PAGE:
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How to Re-charge Your Battery if You Have the Extravert MBTI Preference

When you’re tired, worn down and you need some energy to get your work done, try this tip. Extroversion Pause. Take a short break from what you’re working on. Get up from your desk and seek out someone to have a short conversation with. What – The topic isn’t important, but try to make it not be about your work at hand. It could be about sports, weather, politics, current events, an interesting bit of trivia you picked up. Or it could be curiosity about their family, favorite vacation spot, anything. Get curious – what would you like to know about this person? Who – Choose someone, even a stranger is fine, anyone that you’d feel comfortable talking with very briefly about anything you choose. Offer to get someone a cup of coffee or a snack, then have a quick chat with them. How – Try to have this conversation in person. A face-to-face conversation will give you the best shot at recharging your battery. If that isn’t possible, pick up the phone and call someone you know. Emailing and Instant Messaging is a third option, and will do in a pinch. After you’ve had your short conversation and you’re heading back to your work at hand, notice your energy level. Is your battery a little bit re-charged? If so, what about the conversation energized you? Get as specific as you can. The more clearly you can understand what energizes you, the more powerful a tool you can add to your re-charging tool-box. Now, head back to your work, refreshed and ready to re-enter the challenge ahead of you. Learn more: MBTI Team Quest – Discover and leverage the various ways your people make decisions, strategize and access information, using this organizational standard. Team members begin to recognize the strengths that other types bring to the team, and the power that comes from multiple types working together.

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Leading Change: A New World Baked Fresh Every Day

On my early evening walk I came across the mountain laurel, pink-budded and ready to bloom. Beauty! And in the warm late sunlight I heard crickets for the first time this year. Noticing is like that – it’s easier when something’s new and fresh to your awareness. And every day brings something new. I once started – yet to be finished – a song called New World Baked Fresh Every Day. And it’s true! Every day we’re alive is baked fresh, whether we notice it or not. And change is like that. It’s always happening. We, myself included, can regard looming change with a mix of suspicion, reluctance, anxiety, and whatever other emotion the word ‘looming’ inspires. The unknown by definition can be pretty scary. But, the unknown by definition is also an adventure, a daily hero’s journey. This is the quest – a journey for something larger and better to benefit ourselves and everyone we touch and the greater world. To do that kind of work requires a great deal of change – both internal and external. This is the kind of work I explore in our change training sessions like Change Quest, 40 Days to Change For Good, and How to Lead Change. Spring into summer is a perfect time in nature and in life to encourage us to see how beautiful and welcoming change can be. Here’s to you connecting with all deep, benevolent forces all around you and them fueling your quest for fresh changes to bring what your heart truly desires.   Explore this idea more fully in Quixote Consulting’s team building and team development activities: Change Quest – Time for you and your team to evolve quickly, whether you’re driving the change or the rest of the world is. 40 Days to Change For Good – Don’t just manage change, lead it. Create a successful forty-day blueprint to lead a change that lasts. How to Lead Change – Learn how to be an effective change leader and lead positive change that lasts.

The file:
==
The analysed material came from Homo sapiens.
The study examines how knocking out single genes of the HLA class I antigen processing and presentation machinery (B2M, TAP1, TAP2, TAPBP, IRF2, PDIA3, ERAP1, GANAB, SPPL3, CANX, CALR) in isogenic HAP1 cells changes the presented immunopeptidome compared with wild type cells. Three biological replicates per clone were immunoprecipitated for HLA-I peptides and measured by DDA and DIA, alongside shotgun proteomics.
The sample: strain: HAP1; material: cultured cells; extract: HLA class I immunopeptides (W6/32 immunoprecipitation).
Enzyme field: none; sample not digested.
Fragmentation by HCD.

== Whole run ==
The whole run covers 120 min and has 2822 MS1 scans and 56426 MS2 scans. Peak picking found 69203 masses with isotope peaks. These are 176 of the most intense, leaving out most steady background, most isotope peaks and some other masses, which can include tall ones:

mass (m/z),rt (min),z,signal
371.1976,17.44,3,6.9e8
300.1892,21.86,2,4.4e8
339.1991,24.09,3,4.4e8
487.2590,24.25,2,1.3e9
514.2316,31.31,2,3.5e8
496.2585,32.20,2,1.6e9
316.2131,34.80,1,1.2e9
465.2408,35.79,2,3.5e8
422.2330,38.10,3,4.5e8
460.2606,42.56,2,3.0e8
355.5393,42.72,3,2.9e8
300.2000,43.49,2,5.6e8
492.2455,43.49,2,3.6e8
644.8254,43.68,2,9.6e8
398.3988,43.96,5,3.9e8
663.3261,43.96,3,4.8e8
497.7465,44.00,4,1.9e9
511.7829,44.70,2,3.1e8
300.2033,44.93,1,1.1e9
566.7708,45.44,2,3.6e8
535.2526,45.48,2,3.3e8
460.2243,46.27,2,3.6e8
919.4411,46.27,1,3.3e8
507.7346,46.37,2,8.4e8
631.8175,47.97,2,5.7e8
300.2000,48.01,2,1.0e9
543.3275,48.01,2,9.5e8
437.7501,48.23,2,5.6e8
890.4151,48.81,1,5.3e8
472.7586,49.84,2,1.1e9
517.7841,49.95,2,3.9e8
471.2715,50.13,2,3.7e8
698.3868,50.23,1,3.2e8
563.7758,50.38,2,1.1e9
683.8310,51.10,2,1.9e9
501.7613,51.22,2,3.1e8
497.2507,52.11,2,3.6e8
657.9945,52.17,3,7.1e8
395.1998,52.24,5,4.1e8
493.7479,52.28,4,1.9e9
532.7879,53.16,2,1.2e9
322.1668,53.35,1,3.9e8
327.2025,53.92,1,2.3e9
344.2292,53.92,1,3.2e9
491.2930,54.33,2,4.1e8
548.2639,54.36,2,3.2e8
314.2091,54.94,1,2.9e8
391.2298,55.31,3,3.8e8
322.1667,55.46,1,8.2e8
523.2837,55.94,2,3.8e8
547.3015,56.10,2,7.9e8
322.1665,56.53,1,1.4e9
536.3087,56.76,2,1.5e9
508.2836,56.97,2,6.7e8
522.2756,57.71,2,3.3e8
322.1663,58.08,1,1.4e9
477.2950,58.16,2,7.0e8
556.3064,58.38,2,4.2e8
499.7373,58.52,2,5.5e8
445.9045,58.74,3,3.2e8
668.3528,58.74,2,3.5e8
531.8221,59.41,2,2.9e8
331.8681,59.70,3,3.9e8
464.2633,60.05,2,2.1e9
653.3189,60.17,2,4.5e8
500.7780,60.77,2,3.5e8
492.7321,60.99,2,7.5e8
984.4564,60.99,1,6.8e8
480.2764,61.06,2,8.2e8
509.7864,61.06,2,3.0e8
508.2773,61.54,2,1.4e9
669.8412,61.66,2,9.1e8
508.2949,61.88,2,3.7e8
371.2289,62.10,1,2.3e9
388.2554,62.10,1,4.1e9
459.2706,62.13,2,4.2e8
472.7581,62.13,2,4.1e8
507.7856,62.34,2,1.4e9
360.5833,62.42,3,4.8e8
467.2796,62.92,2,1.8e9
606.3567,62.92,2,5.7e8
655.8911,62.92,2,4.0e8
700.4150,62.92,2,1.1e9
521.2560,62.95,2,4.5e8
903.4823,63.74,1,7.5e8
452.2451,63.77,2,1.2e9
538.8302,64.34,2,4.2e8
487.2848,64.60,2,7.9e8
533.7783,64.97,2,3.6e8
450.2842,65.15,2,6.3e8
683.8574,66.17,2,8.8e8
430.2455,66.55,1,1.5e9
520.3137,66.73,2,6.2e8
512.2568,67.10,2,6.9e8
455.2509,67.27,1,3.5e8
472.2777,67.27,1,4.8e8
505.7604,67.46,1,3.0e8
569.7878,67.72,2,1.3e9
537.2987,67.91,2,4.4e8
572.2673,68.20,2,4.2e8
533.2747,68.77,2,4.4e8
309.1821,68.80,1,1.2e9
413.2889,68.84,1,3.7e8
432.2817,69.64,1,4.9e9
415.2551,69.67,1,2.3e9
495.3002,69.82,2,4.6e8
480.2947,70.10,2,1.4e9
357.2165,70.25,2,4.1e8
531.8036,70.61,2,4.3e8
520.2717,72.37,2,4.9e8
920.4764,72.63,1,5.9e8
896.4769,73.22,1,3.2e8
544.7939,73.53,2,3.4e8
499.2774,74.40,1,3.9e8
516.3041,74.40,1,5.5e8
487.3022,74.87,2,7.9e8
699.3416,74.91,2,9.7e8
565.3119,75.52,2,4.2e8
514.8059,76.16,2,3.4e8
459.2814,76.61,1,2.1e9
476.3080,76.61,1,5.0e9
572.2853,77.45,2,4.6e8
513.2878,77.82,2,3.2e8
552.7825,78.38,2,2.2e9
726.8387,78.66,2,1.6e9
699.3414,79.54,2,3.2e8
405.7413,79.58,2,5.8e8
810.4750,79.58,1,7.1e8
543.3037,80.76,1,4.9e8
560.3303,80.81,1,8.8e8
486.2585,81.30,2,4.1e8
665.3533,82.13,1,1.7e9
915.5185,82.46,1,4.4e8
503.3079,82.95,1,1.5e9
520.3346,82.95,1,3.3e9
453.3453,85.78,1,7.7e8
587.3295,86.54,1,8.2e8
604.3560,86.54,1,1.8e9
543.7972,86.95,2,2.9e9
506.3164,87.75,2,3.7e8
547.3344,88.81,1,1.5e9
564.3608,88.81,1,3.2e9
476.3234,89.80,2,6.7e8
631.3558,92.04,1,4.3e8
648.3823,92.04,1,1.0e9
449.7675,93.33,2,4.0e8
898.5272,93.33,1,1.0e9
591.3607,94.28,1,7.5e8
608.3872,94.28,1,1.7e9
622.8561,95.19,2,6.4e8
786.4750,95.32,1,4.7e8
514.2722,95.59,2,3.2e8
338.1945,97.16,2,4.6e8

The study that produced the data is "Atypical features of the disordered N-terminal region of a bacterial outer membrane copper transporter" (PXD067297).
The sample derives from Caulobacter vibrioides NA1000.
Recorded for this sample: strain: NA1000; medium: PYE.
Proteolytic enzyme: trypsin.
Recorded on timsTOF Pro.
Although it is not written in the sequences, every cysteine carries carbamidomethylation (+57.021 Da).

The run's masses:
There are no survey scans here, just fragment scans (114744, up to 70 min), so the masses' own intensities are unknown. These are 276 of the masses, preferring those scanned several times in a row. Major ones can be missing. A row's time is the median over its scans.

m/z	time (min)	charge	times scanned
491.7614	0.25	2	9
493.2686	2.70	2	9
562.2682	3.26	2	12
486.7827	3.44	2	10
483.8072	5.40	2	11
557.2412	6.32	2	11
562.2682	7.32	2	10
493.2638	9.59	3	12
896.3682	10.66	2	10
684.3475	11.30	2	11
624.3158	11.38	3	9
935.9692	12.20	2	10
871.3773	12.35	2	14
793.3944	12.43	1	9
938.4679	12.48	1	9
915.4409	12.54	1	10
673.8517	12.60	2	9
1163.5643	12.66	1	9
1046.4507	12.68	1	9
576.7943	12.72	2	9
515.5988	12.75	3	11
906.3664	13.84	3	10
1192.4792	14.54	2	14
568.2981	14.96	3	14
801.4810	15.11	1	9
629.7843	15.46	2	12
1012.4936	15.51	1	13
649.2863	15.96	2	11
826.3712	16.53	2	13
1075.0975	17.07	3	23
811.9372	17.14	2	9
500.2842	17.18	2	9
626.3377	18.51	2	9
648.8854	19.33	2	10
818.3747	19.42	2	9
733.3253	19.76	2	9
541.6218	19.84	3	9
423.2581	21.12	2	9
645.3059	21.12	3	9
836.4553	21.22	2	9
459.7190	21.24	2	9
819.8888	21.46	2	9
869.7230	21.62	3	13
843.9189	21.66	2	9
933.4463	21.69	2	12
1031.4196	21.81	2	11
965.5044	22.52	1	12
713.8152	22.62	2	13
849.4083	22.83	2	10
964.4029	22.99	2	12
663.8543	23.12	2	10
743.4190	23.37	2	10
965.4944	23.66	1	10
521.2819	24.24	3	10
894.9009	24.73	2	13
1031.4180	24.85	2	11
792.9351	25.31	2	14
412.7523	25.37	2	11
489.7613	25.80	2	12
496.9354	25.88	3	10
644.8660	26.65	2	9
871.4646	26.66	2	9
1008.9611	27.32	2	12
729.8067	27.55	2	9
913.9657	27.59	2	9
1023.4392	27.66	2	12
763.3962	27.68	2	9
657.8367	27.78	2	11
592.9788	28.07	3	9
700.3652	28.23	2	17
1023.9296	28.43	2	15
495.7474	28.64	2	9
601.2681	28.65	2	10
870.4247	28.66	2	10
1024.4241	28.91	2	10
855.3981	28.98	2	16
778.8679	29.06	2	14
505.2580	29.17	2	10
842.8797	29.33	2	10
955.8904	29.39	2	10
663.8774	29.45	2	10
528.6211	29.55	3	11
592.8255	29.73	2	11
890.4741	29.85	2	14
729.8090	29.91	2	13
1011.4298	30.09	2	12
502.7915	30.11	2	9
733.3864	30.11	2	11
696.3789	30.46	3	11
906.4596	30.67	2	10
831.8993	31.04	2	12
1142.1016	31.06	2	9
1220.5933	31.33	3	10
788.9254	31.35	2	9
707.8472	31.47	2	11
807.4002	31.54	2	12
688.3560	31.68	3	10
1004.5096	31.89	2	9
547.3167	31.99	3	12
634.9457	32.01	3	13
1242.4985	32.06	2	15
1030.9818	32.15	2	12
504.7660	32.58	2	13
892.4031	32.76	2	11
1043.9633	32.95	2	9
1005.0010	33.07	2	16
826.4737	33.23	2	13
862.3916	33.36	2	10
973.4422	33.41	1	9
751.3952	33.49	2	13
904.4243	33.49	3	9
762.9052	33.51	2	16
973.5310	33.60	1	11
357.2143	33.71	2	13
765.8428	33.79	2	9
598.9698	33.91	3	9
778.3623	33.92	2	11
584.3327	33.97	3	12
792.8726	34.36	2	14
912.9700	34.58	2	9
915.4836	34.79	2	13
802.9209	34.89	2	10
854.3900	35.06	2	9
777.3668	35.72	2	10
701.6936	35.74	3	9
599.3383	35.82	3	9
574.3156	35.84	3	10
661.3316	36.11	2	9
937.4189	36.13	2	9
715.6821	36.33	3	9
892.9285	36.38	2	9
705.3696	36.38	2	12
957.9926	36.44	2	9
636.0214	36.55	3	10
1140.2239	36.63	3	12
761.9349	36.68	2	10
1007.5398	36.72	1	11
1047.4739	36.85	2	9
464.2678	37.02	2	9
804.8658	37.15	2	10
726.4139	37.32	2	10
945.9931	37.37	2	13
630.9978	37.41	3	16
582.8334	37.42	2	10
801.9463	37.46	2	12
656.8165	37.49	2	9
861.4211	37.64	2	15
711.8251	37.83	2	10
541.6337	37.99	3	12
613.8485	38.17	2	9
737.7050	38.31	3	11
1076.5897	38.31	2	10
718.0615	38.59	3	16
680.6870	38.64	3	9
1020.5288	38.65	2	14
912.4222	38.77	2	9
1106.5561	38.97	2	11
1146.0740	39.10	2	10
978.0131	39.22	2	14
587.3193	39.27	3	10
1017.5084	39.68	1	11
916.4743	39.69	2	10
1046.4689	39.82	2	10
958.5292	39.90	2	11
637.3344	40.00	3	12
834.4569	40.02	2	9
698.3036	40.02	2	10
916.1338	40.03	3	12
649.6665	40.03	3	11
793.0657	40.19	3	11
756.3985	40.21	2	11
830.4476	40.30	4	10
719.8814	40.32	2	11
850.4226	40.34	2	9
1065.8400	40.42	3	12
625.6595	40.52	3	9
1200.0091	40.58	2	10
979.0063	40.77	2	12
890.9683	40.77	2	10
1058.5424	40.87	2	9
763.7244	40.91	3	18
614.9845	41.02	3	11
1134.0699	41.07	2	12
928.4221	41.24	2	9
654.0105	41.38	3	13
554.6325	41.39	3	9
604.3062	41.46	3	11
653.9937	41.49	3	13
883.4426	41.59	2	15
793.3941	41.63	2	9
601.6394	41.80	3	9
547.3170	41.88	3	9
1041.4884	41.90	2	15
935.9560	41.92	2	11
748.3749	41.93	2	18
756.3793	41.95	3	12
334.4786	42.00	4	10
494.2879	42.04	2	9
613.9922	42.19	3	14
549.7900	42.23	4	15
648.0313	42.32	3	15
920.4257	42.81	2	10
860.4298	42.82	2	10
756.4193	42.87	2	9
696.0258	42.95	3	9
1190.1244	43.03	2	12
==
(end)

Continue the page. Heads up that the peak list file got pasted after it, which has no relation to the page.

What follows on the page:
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The Limitation/Innovation Connection – How to Put a Contact Lens In With One Hand